Eos Bioreactor uses AI and algae to combat climate change

July 3, 2020 by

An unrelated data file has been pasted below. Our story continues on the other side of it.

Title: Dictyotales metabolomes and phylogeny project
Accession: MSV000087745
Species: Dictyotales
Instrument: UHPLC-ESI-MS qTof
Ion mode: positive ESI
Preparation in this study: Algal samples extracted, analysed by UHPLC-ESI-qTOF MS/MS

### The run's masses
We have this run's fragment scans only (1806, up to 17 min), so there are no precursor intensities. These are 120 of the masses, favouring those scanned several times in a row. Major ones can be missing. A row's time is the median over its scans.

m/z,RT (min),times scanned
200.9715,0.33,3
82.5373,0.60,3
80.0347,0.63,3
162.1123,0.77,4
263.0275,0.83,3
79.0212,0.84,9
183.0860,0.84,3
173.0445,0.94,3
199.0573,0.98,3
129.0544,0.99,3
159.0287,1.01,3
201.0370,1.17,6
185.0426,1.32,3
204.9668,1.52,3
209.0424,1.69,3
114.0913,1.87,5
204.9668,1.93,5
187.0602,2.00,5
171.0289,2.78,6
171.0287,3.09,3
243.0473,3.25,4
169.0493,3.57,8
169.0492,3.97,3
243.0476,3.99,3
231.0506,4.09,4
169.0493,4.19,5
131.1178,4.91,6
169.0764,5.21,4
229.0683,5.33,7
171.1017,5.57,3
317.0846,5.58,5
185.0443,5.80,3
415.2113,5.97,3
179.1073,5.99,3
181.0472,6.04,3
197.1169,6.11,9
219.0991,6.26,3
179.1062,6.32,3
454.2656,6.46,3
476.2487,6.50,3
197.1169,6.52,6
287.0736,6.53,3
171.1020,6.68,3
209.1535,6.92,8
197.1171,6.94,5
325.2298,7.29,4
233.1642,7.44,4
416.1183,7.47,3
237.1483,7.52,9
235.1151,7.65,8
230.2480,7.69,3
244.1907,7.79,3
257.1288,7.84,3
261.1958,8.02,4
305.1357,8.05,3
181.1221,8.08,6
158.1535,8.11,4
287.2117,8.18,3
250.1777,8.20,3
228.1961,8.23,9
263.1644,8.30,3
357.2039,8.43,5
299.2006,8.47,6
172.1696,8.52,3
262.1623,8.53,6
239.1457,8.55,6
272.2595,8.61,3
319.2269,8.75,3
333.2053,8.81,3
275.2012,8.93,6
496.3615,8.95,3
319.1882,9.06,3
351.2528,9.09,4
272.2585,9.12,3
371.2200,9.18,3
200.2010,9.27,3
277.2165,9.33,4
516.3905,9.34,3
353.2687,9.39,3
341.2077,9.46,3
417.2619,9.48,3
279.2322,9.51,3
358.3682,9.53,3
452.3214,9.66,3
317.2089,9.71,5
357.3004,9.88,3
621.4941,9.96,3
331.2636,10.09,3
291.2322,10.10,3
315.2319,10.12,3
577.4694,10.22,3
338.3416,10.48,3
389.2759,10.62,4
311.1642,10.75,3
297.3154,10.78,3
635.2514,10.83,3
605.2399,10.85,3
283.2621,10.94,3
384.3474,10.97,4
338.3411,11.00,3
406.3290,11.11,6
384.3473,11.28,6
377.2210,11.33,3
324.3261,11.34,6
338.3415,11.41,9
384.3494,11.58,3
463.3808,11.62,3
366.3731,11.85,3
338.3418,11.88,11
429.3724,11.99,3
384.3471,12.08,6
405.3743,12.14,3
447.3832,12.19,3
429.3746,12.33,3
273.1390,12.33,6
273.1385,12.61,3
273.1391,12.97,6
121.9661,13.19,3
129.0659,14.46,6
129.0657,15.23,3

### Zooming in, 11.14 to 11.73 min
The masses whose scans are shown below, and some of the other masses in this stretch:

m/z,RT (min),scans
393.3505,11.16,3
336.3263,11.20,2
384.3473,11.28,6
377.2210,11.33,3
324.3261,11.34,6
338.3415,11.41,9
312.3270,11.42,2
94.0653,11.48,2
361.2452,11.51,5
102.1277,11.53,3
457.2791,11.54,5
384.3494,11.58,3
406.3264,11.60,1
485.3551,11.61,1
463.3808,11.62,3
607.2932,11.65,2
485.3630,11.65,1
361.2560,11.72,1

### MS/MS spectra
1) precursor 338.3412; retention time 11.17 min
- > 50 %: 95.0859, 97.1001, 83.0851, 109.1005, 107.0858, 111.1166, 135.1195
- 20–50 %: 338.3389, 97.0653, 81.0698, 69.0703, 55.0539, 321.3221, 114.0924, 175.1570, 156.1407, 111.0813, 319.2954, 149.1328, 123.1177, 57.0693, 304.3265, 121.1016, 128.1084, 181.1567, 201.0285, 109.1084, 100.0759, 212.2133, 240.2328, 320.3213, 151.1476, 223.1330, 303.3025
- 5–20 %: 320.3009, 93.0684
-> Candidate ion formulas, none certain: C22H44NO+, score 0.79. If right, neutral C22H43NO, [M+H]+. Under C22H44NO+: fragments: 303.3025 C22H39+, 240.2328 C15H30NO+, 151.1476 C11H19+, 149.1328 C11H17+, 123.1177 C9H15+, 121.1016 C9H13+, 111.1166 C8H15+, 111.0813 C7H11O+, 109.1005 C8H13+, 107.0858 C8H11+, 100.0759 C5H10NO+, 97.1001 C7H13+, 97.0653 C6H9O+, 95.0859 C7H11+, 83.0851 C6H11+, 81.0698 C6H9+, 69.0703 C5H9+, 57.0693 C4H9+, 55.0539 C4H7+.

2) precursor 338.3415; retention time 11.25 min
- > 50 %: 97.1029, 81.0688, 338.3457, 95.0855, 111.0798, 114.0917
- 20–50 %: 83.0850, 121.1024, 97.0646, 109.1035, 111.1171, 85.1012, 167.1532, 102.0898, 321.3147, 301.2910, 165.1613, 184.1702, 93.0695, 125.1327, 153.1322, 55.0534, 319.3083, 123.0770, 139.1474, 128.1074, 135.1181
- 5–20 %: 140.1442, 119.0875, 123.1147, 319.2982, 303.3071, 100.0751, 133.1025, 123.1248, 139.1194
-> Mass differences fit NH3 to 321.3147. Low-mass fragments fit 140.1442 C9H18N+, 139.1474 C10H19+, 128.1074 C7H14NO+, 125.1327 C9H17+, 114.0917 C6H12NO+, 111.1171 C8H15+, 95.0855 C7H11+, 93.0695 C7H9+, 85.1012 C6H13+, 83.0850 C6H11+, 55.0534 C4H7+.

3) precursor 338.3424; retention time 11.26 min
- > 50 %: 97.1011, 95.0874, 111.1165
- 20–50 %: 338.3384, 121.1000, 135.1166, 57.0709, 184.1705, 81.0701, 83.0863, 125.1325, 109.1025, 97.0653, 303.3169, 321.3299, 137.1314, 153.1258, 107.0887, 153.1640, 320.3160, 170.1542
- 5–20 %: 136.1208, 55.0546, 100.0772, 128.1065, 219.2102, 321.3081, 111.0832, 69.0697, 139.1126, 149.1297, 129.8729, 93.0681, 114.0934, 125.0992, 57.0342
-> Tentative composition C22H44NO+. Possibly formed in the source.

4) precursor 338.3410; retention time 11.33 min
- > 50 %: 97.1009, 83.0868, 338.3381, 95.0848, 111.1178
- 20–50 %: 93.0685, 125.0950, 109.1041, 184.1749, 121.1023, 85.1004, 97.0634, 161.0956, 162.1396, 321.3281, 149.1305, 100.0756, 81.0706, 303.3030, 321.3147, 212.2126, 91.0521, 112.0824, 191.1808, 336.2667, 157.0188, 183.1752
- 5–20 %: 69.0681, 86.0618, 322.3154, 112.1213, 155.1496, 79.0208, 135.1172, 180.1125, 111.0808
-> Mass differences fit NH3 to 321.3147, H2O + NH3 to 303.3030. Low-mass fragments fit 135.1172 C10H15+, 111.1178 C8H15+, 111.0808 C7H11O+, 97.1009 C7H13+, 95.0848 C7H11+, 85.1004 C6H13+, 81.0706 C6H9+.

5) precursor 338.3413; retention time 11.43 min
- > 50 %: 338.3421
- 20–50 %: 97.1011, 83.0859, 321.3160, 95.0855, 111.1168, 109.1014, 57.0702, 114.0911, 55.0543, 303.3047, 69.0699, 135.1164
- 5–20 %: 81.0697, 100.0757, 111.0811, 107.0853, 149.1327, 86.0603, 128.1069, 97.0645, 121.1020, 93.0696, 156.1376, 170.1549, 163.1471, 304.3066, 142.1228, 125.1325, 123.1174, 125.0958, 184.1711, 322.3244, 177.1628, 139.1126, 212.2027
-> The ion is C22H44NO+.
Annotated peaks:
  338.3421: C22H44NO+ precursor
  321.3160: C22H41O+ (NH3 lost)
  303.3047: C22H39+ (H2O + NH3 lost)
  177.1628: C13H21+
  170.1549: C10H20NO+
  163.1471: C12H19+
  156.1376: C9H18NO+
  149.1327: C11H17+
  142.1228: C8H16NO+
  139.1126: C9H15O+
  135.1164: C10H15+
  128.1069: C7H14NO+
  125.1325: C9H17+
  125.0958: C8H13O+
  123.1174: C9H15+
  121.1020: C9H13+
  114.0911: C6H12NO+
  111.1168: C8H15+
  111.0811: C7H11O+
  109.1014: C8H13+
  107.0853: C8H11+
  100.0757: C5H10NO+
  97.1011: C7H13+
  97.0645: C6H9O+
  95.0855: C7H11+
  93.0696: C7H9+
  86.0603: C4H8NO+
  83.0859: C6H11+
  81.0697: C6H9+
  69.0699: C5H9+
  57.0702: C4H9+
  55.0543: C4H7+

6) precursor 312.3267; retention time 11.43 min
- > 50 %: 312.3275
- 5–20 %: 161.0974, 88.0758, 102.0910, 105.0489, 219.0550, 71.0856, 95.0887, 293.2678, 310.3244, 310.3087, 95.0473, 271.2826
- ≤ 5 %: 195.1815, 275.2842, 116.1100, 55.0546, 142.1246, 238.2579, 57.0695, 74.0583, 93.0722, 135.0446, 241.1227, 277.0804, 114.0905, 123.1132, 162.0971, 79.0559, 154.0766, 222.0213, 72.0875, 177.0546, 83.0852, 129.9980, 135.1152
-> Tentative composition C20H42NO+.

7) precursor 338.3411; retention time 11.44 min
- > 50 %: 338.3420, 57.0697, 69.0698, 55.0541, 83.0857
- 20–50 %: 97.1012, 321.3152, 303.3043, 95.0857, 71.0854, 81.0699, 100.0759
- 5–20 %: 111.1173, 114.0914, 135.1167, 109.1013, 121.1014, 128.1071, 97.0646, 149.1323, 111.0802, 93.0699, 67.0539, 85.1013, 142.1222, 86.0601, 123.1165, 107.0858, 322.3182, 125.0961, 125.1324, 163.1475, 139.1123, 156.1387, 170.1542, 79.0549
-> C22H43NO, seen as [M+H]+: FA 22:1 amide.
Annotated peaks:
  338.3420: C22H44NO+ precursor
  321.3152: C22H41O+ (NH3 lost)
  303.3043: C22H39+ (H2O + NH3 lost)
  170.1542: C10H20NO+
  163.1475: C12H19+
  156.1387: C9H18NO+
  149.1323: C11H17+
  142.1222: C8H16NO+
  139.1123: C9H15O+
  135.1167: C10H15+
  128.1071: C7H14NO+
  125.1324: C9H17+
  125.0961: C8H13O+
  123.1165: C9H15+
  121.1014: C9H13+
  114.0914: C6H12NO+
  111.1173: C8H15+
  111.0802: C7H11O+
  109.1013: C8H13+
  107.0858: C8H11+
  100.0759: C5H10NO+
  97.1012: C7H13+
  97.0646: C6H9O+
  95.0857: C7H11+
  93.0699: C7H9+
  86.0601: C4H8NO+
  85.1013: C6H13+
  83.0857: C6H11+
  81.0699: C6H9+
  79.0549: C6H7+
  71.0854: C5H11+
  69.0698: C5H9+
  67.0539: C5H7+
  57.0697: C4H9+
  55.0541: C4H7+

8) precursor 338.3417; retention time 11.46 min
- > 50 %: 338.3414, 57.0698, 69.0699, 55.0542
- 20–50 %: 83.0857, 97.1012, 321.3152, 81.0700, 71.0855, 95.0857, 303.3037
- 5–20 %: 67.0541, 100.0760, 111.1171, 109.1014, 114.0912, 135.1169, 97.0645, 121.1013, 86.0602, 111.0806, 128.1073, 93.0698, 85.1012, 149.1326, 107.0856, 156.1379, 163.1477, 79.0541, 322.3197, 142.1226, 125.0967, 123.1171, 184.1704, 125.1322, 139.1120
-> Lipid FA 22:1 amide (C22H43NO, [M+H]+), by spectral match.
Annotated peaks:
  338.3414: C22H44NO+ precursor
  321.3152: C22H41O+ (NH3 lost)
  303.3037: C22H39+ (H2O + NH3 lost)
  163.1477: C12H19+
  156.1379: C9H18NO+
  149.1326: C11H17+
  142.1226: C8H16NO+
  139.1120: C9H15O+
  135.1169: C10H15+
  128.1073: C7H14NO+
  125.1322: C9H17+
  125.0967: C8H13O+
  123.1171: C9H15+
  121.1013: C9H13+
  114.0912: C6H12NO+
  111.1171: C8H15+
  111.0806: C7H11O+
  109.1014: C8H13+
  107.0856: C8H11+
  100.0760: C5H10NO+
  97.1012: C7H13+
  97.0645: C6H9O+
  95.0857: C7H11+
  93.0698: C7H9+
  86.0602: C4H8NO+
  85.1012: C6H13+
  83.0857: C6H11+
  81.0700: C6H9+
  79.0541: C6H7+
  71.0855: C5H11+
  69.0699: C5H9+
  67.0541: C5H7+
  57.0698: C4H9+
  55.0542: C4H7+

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A new artificial intelligence invention by Hypergiant Industries could prove to be the solution to the world’s carbon dioxide problem. The company is launching the second generation Eos Bioreactor, currently still a prototype, that can be used to absorb excess carbon dioxide from the atmosphere and give out oxygen. Besides its ability to reduce environmental pollution, the new AI-based bioreactor also improves health. The excessive presence of carbon dioxide in the atmosphere has led to a steady rise in the average global temperatures over the years. A National Geographic report states that ocean levels will rise by up to 2.3 feet by 2050 due to melting glaciers. This is just one of many problems that are brought about by excessive carbon dioxide in the atmosphere. Terrestrial radiation, which is supposed to be absorbed by the ozone layer, is also retained in the atmosphere. This leads to the greenhouse effect, where the globe is overheated. Related: New map exposes secrets of Antarctica’s green snow The Eos Bioreactor seeks to reduce the level of carbon dioxide in the atmosphere to address climate change. Traditionally, the world relies on forests to absorb excess carbon dioxide in the atmosphere and produce more oxygen. However, deforestation in major forests across the world has greatly affected the effectiveness of this approach. For instance, deforestation of Amazon increased by 34% in 2019. Such challenges make it unrealistic for the world to continue relying solely on forests to combat climate change. Technology like the Eos Bioreactor could help address these issues. According to the manufacturer, the AI-based technology is more effective because each boosted algae bioreactor is 400 times faster in capturing carbon dioxide than trees in the same unit area. Simply put, a single 3-foot by 3-foot bioreactor can absorb the equivalence of the carbon dioxide captured by an acre of forested land. Besides absorbing carbon dioxide, the bioreactor also monitors airflow, bio-density, pH, type of light and harvest cycles. Because it can be used in a home or office setting, the Eos Bioreactor can completely monitor and purify the quality of the air you breath. Why use the Eos Bioreactor According to the CDC, climate change has an effect on human health . Climate change disrupts the quality of natural air, resulting in respiratory and cardiovascular complications. Extreme weather changes can lead to serious cardiovascular injuries and even death. The effects of climate change can also contribute to stress in food production and lead to malnutrition. According to Hypergiant Industries, Eos Bioreactor technology can help reduce such effects. How the Eos Bioreactor works Algae require high levels of carbon dioxide to thrive. The bioreactor provides the right environment to grow algae, which can consume most of the carbon dioxide in the atmosphere. However, the system is much more complex than that. Besides exposing algae to the atmosphere for carbon dioxide absorption, the system uses artificial intelligence to control the lighting, airflow, temperature and other factors of the environment. Such factors facilitate the accelerated rate of carbon dioxide absorption and processing. The bioreactor works in 5 key processes: Air intake: The air intake absorbs open air in a room or can be connected to a building exhaust. Once absorbed, the air is bubbled into the bioreactor tank, where it combines with algae. Growing algae : For the algae to grow, it needs carbon dioxide and light. Once carbon dioxide has been pumped into the bioreactor tank, the algae have to be exposed to light. The algae and water are pumped through tubes to maximize exposure to light. They mix with carbon dioxide in the bioreactor tank for the process to commence. Biomass accretion : Once the algae and carbon dioxide are mixed, the algae consume carbon dioxide to produce biomass. The biomass is harvested to create fuel, oils and high-protein foods and fertilizer. Harvesting and separation: The Eos Bioreactor uses AI to control the harvesting process. The harvesting system allows the reactor to retain the maximum amount of algae to suck up carbon dioxide. Clean air exhaust: Once the system uses carbon dioxide to produce biomass, it also consumes all the impurities in the air. As a result, 60% to 90% of the carbon dioxide input is consumed. The resulting oxygen-rich, clean air is released to the environment. The shape and appearance of the bioreactor The Eos Bioreactor measures 3-feet-by-3-feet-by-7-feet and is designed to fit in small spaces, including offices and homes. The bioreactor has options for solar power connections, which will make it usable in remote regions. The power used in running the system is minimal, and the waste produced can be utilized for other purposes. About Hypergiant Industries Hypergiant Industries is a company that focuses on providing solutions to current humanitarian challenges. One of the biggest challenges that humans face today is climate change. The development of the AI-powered bioreactor is one of many projects spearheaded by the company. Hypergiant Industries is working on several environment-focused products and solutions for clients including governments and Fortune 500. + Hypergiant Industries Images via Hypergiant Industries